The journal BMJ Quality and Safety estimates that cancer misdiagnosis may occur at rates of up to 28 percent. Despite this shocking statistic, survey data indicates that doctors are significantly underestimating the occurrence of cancer misdiagnosis. In order to understand cancer misdiagnosis and how it occurs, it is important to understand the process of cancer diagnosis. When approaching cancer diagnosis, doctors and patients should understand that there is no single test that can provide a 100-percent accurate cancer diagnosis.
Cancer misdiagnosis may occur at any stage during the cancer misdiagnosis process. Cancer misdiagnosis may occur due to human error such as doctor negligence or incompetence when determining which types of cancer testing may be needed. Cancer misdiagnosis may begin during the testing process, such as errors in performing diagnostic imaging or improper procedure when collecting cell samples for a biopsy. In some cases, cancer misdiagnosis occurs despite all proper efforts from doctors, specialists, and patients.
Cancer Misdiagnosis in Testing
Cancer misdiagnosis often occurs due to imperfections or human error in the testing process. Cancer misdiagnosis from the testing process occurs as false positive and false negative test results. False positive cancer test results indicate that a cancer is present, although the patient does not truly have cancer. Adversely, false negative test results indicate that a cancer patient does not have cancer. In any event, faulty cancer screening results can have devastating results for the patient.
How Cancer Testing Works
Different types of cancer testing function in different ways, which can play a role in how a patient’s cancer is diagnosed. Virtually all types of cancer testing must be analyzed and interpreted by pathologists. Pathologists are trained specialists who study and diagnose diseases such as cancer. Despite correct results from cancer testing, human error or a general lack of cancer knowledge may lead to cancer misdiagnosis.
Cancer Diagnosis Is Subjective
Cancer misdiagnosis often occurs due to differing expertise, knowledge, and opinions of pathologists when examining cell samples or diagnostic imaging results. When reviewing the same sample, two different pathologists may come to two opposite conclusions on whether or not the sample exhibits signs and patterns of cancer. This is often the case when a patient is diagnosed with a non-cancerous condition, but later analysis from a different pathologist reveals that the patient’s abnormal cells are cancerous.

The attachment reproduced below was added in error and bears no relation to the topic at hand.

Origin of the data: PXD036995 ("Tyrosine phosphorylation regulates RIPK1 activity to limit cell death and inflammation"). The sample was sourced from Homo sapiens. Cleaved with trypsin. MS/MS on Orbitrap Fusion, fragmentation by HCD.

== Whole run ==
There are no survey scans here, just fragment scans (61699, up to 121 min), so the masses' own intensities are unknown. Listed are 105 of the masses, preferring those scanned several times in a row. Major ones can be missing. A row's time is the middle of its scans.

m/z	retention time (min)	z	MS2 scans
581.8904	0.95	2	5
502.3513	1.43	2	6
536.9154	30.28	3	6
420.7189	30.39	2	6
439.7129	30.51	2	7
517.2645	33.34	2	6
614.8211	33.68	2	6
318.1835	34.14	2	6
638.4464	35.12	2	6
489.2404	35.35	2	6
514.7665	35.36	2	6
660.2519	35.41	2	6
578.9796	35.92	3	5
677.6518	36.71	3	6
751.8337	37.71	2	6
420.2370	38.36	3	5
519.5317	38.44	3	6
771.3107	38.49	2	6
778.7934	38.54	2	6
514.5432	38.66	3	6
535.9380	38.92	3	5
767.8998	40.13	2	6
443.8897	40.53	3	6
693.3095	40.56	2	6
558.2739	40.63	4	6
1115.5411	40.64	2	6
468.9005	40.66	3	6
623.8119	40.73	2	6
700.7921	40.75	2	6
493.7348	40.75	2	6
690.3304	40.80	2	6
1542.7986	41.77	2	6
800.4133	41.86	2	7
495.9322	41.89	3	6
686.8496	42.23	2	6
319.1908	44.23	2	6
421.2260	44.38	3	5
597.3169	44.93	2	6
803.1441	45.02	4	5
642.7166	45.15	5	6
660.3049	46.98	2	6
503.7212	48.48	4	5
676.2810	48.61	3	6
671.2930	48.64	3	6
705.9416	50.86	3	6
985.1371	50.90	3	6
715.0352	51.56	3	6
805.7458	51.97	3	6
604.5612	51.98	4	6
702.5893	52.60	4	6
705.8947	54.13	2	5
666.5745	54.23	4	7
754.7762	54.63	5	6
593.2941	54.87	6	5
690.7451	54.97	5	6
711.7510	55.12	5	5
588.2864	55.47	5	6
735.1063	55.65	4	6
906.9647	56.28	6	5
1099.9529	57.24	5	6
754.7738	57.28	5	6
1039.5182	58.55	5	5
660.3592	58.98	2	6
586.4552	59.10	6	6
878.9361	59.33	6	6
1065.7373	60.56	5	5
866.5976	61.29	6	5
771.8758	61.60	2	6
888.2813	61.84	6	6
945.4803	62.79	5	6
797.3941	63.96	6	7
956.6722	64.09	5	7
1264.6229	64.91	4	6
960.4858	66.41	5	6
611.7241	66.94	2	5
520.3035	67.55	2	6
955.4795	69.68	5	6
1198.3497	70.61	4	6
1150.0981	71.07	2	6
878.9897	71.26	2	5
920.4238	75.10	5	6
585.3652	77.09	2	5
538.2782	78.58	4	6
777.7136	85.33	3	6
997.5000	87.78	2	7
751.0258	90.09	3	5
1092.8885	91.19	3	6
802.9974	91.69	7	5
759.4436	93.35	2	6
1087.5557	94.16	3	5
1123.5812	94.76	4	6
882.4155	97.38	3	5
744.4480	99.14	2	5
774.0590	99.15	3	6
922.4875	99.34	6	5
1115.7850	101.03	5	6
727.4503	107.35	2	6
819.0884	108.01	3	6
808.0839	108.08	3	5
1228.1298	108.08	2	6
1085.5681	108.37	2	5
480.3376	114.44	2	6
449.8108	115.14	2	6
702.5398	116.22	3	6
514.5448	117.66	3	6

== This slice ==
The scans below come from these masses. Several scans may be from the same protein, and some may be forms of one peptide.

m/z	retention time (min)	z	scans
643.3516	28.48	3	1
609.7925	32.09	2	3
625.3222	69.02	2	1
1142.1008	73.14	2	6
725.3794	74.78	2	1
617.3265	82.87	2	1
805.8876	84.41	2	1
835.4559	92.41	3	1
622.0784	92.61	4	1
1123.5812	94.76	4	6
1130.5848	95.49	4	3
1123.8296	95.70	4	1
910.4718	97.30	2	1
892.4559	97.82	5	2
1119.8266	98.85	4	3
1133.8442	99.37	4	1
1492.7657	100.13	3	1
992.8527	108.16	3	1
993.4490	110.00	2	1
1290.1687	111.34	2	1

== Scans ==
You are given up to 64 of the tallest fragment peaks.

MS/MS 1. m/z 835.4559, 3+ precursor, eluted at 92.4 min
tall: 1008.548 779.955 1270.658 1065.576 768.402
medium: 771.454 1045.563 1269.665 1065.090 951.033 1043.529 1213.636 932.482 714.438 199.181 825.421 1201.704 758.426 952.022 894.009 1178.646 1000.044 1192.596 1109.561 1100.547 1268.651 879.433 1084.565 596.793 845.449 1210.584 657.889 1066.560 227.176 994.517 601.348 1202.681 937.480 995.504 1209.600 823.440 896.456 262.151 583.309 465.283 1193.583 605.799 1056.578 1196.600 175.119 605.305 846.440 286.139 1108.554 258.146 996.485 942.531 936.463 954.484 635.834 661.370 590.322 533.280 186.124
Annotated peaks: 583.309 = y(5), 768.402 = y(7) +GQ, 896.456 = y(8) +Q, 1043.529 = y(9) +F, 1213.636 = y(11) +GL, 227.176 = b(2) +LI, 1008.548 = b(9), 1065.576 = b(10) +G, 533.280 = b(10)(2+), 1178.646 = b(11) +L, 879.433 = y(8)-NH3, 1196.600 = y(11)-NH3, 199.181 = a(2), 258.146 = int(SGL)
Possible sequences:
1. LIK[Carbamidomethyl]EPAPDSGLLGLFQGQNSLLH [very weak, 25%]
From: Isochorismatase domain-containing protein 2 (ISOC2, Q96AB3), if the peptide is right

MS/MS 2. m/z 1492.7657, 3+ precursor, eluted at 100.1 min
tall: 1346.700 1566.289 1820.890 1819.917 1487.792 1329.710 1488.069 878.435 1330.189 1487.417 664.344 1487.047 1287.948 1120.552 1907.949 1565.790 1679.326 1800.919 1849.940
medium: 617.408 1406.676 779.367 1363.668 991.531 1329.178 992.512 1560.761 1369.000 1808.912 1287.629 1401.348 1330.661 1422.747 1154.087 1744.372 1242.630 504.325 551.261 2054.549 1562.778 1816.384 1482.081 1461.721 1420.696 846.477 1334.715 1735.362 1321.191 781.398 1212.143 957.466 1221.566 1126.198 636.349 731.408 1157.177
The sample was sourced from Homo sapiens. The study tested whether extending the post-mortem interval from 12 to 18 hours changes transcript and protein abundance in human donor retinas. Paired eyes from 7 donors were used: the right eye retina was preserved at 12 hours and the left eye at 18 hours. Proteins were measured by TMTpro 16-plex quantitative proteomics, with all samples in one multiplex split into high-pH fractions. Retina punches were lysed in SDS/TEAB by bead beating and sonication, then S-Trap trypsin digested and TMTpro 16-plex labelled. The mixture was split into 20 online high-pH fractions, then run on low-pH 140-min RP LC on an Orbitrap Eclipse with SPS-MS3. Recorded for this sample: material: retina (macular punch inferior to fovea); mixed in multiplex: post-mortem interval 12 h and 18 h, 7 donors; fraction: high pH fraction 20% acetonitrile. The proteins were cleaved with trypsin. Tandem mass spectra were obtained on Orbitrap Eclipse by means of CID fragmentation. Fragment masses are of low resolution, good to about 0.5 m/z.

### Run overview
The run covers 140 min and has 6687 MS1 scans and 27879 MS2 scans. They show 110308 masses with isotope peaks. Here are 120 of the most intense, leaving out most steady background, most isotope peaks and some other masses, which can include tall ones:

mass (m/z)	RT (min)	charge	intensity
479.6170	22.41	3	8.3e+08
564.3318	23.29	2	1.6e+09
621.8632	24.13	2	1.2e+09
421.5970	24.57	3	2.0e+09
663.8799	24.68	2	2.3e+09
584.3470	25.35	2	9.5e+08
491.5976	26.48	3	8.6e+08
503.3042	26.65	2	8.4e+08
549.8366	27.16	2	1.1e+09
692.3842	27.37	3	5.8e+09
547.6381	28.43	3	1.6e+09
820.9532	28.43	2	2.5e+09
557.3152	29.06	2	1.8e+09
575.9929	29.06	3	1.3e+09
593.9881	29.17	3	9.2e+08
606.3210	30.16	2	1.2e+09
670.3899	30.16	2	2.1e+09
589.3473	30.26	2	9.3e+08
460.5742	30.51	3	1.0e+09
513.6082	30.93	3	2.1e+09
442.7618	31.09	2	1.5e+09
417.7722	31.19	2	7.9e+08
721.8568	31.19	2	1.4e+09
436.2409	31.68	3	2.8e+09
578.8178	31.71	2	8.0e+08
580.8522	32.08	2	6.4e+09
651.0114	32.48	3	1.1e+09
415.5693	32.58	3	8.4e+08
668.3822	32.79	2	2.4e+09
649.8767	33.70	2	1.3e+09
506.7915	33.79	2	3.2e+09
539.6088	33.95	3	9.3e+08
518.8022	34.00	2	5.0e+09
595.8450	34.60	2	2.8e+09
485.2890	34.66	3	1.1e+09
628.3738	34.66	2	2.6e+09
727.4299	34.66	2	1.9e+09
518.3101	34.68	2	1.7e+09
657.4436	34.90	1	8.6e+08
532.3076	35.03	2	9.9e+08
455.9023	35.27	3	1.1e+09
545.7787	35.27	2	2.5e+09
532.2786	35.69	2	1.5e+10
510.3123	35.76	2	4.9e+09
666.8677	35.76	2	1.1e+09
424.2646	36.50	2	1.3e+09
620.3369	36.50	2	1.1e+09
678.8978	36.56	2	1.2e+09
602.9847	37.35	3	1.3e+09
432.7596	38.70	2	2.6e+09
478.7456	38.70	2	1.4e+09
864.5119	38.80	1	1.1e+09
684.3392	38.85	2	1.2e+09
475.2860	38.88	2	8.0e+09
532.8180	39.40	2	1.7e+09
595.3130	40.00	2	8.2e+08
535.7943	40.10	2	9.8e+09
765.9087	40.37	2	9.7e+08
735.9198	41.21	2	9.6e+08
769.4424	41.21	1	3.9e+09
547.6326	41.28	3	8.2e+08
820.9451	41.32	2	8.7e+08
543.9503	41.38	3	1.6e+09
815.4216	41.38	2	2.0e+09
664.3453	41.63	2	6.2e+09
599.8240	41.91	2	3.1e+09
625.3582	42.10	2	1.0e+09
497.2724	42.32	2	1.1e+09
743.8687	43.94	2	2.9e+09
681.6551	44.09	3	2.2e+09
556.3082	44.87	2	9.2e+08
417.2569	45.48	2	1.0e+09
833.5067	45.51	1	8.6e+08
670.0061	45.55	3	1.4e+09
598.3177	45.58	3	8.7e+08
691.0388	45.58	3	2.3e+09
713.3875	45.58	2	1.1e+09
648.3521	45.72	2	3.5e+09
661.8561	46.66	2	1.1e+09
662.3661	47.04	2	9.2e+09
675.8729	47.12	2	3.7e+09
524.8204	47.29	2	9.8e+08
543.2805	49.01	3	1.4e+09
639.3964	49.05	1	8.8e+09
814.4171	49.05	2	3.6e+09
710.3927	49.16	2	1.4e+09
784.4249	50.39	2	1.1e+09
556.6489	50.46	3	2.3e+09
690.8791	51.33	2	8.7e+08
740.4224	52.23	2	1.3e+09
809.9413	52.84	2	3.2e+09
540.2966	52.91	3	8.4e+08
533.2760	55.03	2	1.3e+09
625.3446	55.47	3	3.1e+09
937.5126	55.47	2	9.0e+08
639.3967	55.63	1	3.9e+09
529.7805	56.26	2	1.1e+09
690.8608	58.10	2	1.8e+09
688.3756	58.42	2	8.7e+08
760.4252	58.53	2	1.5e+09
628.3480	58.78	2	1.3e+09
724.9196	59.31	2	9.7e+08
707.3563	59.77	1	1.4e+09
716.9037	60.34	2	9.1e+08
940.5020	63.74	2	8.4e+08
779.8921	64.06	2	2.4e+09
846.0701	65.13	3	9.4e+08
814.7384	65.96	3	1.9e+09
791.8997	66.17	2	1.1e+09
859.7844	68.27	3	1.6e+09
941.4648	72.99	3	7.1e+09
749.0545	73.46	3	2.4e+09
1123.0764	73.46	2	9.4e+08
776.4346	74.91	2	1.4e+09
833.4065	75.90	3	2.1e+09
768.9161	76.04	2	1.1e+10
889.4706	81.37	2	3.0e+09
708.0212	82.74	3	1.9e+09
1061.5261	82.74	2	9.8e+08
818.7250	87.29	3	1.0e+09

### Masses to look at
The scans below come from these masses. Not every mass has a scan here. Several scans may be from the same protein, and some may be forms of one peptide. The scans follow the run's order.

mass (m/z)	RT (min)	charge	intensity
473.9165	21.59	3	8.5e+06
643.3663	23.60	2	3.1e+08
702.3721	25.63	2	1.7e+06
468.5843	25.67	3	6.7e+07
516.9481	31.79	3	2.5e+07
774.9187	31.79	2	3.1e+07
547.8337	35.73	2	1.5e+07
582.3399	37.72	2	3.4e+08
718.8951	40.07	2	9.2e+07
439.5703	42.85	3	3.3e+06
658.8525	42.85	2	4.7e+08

For this reason, patients should seek a second opinion from oncologists or facilities that specialize in the type of cancer in question. A medical facility that offers general diagnostic services may not be able to offer the level of expertise required for the diagnosis of a specific type of cancer that has a unique presentation. In many cases, pathologist experience is the difference between cancer misdiagnosis and a correct and timely diagnosis.
Common Cancer Testing Failures
Certain types of cancer testing may be more likely than others to lead to a cancer misdiagnosis. Mammography, a form of X-ray for breast cancer diagnosis, may have a cancer misdiagnosis rate of up to 20 percent. Other types of cancer testing such as tumor markers in the blood may be effective in some cases, but ineffective in others. The generally misunderstood nature of cancer often creates difficulty in properly classifying and identifying cancer.
Breast Cancer Mammography
Mammograms are one of the most common cancer screening methods that lead to a false breast cancer diagnosis. A study published in the Journal of the National Cancer Institute indicates that several factors may increase the risk of faulty mammography results. Among the most common risk factors is high breast tissue density. Increased breast density may obscure the ability of the mammography to identify potentially cancerous lesions. Breast density is primarily genetic. However, younger women may be more likely to receive a mammographic cancer misdiagnosis due to higher breast density than older women.
Blood Test Tumor Markers
Certain types of blood testing for cancer are designed to identify tumor markers. Tumor markers are certain chemicals that may be produced by cancerous tumors. However, certain tumor markers are produced naturally in the body. Elevated levels of tumor markers may indicate cancer, but may also indicate other non-cancerous conditions. This phenomenon can lead to cancer misdiagnosis. Additionally, tumor markers may not always be present in cancer patients. When tumor markers are identified, they may not be specific to a single type of tumor, which may present difficulty during cancer diagnosis.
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